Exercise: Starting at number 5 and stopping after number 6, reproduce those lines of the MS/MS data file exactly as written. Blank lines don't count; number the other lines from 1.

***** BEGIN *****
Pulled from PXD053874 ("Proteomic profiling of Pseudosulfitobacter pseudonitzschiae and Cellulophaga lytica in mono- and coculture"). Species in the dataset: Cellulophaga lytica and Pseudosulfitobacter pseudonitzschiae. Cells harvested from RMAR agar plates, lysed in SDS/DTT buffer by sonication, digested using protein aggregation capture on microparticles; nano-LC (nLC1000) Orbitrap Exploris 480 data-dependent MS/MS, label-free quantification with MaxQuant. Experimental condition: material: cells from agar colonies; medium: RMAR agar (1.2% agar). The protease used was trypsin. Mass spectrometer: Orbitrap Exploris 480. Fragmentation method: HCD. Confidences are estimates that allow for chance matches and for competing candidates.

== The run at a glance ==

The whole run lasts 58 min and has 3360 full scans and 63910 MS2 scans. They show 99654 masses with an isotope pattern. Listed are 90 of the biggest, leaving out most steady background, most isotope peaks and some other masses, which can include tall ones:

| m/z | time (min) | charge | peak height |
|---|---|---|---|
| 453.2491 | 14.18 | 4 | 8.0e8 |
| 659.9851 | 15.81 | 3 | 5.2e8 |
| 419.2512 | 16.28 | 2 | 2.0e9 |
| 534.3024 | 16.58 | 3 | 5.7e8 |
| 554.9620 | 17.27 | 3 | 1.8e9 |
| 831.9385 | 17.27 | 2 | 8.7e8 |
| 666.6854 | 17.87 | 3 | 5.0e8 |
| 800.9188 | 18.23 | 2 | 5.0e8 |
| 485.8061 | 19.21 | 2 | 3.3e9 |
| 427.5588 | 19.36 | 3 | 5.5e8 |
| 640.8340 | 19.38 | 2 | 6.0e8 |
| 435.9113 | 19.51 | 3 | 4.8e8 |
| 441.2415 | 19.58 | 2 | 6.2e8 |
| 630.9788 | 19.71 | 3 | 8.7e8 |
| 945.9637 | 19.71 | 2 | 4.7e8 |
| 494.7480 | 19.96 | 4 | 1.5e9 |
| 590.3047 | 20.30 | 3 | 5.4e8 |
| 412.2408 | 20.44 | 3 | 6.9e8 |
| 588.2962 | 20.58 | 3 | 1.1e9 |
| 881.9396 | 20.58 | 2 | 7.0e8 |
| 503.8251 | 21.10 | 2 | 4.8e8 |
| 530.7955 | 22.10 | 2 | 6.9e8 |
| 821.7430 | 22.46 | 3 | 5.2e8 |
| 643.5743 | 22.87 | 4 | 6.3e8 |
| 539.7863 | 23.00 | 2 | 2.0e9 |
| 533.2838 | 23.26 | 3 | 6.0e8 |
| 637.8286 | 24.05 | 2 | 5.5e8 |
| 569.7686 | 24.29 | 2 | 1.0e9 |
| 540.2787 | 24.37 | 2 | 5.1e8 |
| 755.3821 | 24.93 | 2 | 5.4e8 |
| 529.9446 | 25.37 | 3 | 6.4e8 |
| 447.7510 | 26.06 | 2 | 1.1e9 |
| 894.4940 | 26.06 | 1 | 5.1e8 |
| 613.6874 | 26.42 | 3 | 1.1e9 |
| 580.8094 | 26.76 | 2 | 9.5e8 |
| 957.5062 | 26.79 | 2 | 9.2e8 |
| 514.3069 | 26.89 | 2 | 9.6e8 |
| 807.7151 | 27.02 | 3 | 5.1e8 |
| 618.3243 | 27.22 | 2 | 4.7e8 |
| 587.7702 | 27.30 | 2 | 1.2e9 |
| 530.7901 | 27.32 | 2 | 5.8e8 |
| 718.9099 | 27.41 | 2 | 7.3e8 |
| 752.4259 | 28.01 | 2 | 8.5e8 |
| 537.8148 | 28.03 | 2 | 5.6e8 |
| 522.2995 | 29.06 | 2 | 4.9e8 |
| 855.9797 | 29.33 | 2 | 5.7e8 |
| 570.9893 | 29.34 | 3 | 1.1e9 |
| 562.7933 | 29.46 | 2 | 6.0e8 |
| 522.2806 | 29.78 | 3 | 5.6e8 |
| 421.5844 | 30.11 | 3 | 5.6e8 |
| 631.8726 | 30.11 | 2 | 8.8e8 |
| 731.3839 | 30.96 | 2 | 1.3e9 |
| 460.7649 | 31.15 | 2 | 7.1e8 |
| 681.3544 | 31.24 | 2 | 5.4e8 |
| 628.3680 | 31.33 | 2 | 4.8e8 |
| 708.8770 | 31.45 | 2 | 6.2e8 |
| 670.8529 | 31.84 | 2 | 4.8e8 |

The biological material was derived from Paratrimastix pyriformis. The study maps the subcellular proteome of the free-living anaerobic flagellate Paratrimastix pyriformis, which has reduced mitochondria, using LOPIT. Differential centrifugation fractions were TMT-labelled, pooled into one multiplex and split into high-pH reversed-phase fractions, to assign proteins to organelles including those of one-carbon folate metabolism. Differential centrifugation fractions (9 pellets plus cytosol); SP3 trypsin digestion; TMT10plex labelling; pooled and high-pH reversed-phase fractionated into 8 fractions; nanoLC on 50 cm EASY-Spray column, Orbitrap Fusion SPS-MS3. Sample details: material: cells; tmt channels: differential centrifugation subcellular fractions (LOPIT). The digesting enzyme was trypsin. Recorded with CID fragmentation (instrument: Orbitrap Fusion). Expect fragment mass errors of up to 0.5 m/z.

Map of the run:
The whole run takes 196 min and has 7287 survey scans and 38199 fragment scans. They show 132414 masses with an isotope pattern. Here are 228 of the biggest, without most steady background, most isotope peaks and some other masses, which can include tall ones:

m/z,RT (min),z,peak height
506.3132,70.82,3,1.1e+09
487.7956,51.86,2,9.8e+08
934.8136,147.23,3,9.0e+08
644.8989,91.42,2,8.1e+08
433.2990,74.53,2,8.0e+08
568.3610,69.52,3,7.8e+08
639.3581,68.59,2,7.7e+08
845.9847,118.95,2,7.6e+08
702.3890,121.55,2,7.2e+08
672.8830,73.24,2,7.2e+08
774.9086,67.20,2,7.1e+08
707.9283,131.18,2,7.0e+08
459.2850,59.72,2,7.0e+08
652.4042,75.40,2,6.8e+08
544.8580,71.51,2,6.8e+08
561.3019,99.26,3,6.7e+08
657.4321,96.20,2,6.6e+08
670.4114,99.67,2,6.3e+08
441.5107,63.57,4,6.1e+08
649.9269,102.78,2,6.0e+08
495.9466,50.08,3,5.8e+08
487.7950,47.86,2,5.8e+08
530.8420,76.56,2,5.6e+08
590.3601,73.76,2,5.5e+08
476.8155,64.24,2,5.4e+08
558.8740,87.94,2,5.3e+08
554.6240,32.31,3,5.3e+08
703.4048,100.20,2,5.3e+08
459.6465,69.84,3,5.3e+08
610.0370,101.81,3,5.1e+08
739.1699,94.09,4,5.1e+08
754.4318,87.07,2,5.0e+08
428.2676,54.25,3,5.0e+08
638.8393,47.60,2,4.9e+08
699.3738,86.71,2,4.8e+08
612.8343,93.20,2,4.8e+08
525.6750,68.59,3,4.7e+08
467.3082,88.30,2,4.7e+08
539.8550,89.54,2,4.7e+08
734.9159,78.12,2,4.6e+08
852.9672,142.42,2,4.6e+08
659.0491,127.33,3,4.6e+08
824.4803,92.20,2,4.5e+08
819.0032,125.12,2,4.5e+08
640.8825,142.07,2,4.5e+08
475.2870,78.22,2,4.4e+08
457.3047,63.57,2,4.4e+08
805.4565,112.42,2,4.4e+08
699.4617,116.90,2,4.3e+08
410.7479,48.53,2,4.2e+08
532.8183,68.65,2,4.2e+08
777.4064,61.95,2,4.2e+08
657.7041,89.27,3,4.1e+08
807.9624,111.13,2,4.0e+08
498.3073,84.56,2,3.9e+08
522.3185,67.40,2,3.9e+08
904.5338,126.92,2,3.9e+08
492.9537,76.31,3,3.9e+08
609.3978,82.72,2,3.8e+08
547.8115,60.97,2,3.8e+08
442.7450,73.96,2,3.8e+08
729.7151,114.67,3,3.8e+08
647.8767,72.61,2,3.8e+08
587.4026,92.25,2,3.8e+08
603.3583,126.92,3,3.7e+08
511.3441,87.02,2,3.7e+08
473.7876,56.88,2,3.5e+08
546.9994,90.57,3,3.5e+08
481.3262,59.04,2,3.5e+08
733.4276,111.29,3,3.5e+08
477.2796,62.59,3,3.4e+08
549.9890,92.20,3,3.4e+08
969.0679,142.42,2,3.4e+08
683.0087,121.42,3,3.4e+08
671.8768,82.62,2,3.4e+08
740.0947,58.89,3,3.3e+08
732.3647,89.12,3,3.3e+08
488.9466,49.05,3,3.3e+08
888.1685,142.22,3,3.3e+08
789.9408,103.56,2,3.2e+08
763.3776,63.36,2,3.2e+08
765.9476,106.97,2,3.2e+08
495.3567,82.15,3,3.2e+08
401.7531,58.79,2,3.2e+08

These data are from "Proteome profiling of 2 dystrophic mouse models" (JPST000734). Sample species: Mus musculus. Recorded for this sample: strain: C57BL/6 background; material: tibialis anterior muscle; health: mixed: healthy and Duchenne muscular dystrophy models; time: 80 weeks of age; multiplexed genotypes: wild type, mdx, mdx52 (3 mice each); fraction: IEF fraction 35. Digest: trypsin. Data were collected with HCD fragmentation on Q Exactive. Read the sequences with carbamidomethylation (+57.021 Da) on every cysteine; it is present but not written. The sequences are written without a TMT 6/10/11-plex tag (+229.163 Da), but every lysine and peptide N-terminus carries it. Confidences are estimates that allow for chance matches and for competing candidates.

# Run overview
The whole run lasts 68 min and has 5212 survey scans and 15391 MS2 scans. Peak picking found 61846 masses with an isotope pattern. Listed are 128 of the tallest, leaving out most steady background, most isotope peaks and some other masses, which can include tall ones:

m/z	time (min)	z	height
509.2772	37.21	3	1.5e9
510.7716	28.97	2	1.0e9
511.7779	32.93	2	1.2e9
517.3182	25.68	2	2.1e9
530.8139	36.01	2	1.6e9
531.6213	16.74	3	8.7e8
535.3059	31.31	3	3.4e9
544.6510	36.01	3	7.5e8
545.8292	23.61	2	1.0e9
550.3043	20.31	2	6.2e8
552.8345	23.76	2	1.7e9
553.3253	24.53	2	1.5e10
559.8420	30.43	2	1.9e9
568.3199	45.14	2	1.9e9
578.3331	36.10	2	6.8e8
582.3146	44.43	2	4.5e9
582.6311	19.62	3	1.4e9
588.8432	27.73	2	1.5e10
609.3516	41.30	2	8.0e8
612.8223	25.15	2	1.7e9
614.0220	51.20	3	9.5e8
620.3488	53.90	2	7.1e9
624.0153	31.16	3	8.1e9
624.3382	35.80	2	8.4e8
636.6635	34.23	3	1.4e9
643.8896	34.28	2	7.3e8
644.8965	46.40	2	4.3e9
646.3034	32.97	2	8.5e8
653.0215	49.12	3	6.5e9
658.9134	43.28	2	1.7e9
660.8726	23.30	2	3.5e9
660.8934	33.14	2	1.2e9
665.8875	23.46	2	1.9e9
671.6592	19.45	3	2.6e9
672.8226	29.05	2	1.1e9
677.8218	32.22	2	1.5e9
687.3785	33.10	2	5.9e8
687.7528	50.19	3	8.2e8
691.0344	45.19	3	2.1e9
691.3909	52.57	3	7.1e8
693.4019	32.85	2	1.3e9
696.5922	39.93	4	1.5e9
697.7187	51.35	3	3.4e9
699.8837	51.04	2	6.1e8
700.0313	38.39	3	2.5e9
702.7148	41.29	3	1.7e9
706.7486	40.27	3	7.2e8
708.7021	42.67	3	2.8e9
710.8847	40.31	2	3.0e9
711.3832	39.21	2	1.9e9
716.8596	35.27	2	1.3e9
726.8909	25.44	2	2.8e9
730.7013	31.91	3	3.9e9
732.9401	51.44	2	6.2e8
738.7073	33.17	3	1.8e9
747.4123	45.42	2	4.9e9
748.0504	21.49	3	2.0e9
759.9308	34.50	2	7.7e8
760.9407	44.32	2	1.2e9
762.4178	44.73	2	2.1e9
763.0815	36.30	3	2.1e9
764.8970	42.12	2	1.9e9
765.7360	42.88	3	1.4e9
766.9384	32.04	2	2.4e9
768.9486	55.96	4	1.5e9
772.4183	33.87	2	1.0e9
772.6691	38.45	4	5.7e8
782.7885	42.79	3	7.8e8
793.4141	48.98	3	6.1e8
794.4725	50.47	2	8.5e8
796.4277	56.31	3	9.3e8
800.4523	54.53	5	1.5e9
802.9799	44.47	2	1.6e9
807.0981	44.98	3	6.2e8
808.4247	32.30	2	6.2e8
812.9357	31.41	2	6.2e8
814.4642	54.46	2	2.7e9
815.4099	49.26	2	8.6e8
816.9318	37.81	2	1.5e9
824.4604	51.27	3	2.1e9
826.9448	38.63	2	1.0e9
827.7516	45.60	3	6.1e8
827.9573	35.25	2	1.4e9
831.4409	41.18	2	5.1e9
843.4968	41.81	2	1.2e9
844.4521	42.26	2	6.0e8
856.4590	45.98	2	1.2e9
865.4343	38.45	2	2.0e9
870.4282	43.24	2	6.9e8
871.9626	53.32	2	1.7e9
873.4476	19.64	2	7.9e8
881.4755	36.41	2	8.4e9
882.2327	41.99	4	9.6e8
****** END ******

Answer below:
|---|---|---|---|
| 453.2491 | 14.18 | 4 | 8.0e8 |